2.5.2. Working Memory

The Digit Span Test of the Wechsler Memory Scale, Third Edition (WMS-III), is a measure of auditory working memory. Subjects are instructed to repeat the strings of digits in the same (forward sequence) and reverse (backward sequence) order that is verbally presented by the examiner. The level of difficulty increases as the length of the string of the digits increases. The WMS-III Visual-Spatial Span Test assesses the visual-spatial working memory and requires the subjects to touch or point at the blocks in the same (forward sequence) and reverse (backward sequence) sequences as demonstrated by the examiner.

2.5.3. Memory

The Logical Memory Subtests of the WMS-III were used to measure verbal memory. Subjects are required to recall two stories that are verbally presented by the examiner immediately and after a delay. Following the delayed recall trials, a forced-choice “Yes/No” recognition test is also administered. The Family Pictures Subtest of the WMS-III measures visual-spatial memory. The participants were shown four pictures, one at a time, and were asked to recall the details of each picture.

2.6. Statistical Analysis

Prior to the statistical analyses, an independent -test was conducted to examine if any between-group differences (CT and AC) in the demographic variables (age, gender composition, and levels of education), general intellectual abilities (scores on TONI-III), cognitive processing speed (processing speed index on the Wechsler Adult Intelligence Scale, Third Edition (Chinese version)), cognitive status (scores on the Cantonese version of MoCA), and depression (scores on the Geriatric Depression Scale) were present.

A 2 (Training Groups: CT and AC) × 2 (Time-Points: Pretraining and Posttraining) Repeated Measures ANOVA was used to examine the training effect on sustained attention, working memory, and memory, in Chinese older adults at risk of cognitive decline. Post hoc comparisons (paired sample -tests) were carried out for each significant interaction effect to further clarify the effect of cognitive training on a specific outcome measure.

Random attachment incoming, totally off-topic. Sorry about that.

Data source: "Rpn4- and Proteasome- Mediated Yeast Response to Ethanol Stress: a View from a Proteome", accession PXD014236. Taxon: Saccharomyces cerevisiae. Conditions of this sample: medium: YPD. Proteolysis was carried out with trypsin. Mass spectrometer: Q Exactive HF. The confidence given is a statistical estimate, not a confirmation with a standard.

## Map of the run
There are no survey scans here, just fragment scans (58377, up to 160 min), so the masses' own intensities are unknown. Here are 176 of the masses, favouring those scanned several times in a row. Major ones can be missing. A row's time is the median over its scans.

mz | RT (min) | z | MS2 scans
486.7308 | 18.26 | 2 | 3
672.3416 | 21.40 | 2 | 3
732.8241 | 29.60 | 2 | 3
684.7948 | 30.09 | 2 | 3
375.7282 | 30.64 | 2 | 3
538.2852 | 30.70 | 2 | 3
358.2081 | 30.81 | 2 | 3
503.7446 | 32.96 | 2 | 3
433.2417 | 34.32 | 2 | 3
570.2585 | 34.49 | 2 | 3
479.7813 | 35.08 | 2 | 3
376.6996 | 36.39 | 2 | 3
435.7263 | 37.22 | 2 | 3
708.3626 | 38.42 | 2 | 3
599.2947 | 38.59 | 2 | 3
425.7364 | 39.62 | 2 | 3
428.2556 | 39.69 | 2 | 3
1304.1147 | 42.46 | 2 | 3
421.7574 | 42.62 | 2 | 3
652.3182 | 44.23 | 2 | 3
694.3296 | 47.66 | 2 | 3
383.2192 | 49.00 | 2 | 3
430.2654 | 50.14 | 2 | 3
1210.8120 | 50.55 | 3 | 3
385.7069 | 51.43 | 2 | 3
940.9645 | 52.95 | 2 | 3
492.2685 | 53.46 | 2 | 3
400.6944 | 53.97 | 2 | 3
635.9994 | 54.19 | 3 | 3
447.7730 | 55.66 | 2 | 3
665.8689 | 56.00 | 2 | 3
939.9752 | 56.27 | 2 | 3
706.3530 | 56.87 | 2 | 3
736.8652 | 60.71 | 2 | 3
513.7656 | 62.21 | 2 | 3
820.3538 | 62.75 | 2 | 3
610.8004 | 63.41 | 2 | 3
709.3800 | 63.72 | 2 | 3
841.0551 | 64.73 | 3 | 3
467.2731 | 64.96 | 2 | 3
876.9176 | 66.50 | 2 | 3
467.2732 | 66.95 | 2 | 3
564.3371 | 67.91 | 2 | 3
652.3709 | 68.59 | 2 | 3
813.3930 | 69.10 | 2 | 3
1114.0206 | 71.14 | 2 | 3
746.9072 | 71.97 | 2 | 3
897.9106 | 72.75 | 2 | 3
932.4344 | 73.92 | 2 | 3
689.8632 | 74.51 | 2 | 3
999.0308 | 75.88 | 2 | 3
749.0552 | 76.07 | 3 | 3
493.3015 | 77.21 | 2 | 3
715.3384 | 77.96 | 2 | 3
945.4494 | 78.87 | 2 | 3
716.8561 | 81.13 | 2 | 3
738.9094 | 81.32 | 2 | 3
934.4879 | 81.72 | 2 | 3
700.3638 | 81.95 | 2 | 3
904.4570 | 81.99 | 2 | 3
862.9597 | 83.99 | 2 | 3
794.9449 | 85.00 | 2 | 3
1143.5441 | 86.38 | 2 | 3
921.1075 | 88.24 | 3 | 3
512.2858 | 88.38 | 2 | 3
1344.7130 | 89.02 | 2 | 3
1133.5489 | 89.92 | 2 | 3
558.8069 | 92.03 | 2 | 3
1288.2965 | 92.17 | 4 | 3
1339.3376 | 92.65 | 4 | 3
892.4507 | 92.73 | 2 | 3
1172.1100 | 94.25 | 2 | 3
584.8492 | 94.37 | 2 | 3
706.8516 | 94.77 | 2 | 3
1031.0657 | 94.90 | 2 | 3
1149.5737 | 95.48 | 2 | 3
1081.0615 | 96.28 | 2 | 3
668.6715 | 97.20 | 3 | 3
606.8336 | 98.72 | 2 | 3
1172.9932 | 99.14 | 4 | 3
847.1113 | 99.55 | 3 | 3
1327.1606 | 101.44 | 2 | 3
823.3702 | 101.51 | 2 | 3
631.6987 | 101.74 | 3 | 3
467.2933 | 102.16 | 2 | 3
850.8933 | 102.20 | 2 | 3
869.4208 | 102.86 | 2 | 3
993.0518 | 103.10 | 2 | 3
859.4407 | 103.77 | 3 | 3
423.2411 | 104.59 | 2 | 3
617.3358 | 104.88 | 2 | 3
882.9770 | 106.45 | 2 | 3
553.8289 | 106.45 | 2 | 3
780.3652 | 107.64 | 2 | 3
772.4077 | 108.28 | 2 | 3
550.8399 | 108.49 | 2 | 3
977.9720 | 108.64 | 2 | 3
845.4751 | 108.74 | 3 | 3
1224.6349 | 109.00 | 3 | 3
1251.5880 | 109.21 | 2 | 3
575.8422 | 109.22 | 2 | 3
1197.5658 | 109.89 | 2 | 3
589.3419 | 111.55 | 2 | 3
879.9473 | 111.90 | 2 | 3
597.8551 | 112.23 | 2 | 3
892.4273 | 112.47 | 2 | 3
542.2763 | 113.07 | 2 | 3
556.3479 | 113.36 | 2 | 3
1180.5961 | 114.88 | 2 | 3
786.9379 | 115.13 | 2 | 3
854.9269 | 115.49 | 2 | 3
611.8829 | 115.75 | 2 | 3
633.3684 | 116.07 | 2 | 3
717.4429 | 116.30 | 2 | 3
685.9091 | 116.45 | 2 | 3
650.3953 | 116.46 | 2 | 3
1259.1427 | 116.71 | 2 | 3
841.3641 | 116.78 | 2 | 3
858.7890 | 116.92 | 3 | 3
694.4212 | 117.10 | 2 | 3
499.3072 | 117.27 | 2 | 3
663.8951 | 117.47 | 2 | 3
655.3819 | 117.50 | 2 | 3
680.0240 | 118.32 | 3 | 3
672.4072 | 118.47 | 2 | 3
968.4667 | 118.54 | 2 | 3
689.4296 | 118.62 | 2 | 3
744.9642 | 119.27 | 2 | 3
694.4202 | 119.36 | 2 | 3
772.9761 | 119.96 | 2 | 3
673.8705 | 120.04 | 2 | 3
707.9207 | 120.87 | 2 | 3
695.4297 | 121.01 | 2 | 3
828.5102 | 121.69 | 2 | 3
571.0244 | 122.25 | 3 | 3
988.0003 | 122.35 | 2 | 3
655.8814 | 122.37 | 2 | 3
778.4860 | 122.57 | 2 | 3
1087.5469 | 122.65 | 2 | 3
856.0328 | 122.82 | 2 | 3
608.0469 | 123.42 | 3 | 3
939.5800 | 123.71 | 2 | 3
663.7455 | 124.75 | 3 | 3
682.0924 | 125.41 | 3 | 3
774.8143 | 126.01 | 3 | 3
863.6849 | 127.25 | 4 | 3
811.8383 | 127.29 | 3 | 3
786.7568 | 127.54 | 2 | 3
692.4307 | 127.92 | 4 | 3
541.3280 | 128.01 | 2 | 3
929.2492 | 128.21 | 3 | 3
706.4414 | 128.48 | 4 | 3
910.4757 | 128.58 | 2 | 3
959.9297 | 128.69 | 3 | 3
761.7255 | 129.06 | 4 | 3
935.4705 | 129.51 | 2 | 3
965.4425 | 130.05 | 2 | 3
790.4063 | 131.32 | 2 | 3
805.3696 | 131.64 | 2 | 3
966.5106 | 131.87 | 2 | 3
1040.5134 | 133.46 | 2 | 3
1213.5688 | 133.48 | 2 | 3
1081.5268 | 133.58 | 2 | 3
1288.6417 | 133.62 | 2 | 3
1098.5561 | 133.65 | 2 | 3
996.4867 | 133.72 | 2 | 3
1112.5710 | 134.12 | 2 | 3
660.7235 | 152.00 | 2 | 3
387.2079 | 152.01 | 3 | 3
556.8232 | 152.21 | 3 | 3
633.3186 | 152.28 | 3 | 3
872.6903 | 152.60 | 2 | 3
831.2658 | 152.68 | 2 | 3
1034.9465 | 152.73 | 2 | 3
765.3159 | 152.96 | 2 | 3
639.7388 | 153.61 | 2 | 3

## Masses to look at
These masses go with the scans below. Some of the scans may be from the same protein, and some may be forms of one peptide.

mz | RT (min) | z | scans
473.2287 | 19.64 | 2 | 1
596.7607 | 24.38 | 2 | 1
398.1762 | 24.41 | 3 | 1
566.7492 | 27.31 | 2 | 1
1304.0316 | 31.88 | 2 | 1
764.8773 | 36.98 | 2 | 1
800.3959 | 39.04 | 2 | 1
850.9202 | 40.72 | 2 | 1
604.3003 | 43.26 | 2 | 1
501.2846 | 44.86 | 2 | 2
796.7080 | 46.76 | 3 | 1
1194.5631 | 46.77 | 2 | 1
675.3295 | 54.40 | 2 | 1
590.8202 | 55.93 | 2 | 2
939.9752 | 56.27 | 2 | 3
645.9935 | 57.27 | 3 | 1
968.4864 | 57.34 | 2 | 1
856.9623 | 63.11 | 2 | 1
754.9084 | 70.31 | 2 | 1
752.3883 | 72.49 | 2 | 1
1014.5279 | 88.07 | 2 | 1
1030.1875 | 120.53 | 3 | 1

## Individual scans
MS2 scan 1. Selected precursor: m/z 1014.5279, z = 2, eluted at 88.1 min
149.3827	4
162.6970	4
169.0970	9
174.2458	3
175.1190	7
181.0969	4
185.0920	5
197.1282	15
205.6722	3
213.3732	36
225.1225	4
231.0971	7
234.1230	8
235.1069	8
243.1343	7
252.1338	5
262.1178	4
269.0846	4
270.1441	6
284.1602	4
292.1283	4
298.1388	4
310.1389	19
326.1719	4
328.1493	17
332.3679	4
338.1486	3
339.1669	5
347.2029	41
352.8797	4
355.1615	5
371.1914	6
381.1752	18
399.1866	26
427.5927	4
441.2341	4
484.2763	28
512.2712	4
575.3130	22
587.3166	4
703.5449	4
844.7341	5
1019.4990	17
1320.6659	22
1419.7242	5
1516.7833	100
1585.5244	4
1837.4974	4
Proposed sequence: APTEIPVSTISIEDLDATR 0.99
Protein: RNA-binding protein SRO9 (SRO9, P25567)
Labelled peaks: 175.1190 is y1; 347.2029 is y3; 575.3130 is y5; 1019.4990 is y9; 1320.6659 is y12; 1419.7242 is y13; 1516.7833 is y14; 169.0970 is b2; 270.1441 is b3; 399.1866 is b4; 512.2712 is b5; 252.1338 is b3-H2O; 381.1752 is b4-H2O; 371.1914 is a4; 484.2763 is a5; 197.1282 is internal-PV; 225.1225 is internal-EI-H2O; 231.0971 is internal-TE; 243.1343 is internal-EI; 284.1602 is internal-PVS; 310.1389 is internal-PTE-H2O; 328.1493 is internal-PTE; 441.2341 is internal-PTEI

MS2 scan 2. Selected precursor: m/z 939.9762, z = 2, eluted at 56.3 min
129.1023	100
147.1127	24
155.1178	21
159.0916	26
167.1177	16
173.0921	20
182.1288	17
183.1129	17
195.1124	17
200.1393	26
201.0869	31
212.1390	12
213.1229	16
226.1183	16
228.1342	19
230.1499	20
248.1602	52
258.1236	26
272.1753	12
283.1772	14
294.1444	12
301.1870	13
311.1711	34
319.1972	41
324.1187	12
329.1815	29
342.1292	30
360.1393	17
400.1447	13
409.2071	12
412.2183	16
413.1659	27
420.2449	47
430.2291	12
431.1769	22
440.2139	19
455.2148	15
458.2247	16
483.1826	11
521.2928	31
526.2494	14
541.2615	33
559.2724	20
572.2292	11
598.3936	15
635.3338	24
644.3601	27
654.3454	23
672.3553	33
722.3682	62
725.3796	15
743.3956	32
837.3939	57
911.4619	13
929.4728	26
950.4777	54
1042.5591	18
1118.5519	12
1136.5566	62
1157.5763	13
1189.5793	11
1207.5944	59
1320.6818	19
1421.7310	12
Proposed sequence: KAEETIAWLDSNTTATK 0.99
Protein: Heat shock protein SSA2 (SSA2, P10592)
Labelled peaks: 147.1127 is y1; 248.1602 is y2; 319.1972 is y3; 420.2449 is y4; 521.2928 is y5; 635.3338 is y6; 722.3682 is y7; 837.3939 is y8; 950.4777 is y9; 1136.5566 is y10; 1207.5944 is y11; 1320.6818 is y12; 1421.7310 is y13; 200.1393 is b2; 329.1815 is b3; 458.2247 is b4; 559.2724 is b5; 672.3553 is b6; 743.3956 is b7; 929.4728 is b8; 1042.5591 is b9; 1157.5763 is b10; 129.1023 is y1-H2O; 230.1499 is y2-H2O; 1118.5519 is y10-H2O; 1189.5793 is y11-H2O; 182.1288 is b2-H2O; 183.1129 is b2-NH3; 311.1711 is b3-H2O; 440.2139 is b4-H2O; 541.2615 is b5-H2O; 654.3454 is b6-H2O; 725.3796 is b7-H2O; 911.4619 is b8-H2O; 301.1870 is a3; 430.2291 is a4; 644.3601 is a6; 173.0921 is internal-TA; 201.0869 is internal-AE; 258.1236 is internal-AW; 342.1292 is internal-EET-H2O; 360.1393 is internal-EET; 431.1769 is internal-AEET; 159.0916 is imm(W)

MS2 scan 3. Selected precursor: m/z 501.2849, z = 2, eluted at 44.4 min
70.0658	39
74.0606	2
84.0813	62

3. Results

3.1. Participants’ Characteristics

Our final sample consisted of 209 older adults aged 60 to 88 years (164 females and 45 males; age: M = 70.1 years; SD = 6.38 years) who successfully completed the pre- and posttraining assessment, of which 109 older adults were randomly assigned to the CT group (87 females and 22 males; age: M = 70.1 years; SD = 6.21 years) and 100 older adults were in the AC group (77 females and 23 males; age: M = 70.0 years; SD = 6.60 years) (Table 1).

Table 1: Comparison between the Cognitive Training and Active Control Groups on their demographic characteristics, cognitive processing speed, and depression scores at baseline.

Participants from the CT and AC groups were matched for their demographic characteristics (age, gender composition, and years of education), cognitive processing speed, and depression scores (all ).

3.2. Training-Associated Changes in Cognitive Functioning
3.2.1. Sustained Attention

Seashore Rhythm Test and Digit Vigilance Test are the indicators of the auditory and visual attention. A 2 (Training Groups: CT and AC) × 2 (Time-Points: Pre- and Posttraining) Repeated Measures ANOVA only revealed significant interaction effect on the Seashore Rhythm Test, , , but not on the reaction time of the Digit Vigilance Test, , (Table 2). Post hoc comparison indicated that only the CT group demonstrated significant improvement in the Seashore Rhythm Test following the training, , , whereas the AC group did not show any significant change in their scores but simply maintained a similar level of performance on the Seashore Rhythm Test upon completion of the training, , .

Table 2: Results from the 2 (Training Groups: Cognitive Training and Active Control) × 2 (Time: Pre- and Posttraining) Repeated Measures ANOVA.
3.2.2. Working Memory

Digit and Visual-Spatial Span assess the verbal and visual-spatial attention and working memory, respectively. The two-way Repeated Measures ANOVA only identified significant interaction effects on the Total Digit Span, , , as well as the Total Visual-Spatial Span, , , which represent auditory and visual-spatial attention and working memory (Table 2).

Post hoc comparisons showed that the CT group exhibited significant increases in the Total Digit Span, , , and Total Visual-Spatial Span, , , after three months of cognitive training. In contrast, the AC group did not show any statistically significant increase or decrease in the Total Digit Span, , , and Total Visual-Spatial Span, , .

3.2.3. Memory (Immediate and Delayed Recall)

Both immediate and delayed recall trials of WMS-III subtests of Logical Memory and Family Picture were chosen to examine the training effect on auditory and verbal memory, respectively. Neither the main effects nor interaction effects on the immediate and delayed recall trials of WMS-III Logical Memory and Family Picture were significant (all ) (Table 2).

3.3. Correlation between Cognitive Status and Training Effect

To explore whether levels of cognitive status would have been associated with different training outcomes, Pearson correlational analyses were carried out between the baseline general cognitive statuses (as measured by MoCA) and the pre- versus posttraining changes in cognitive measures among the older participants from the CT group. None of the pre- versus posttraining changes in cognitive variables (including attention, working memory, and cognitive processing speed) was significantly correlated with the initial general cognitive statuses of the participants from the CT group (all ).

4. Discussion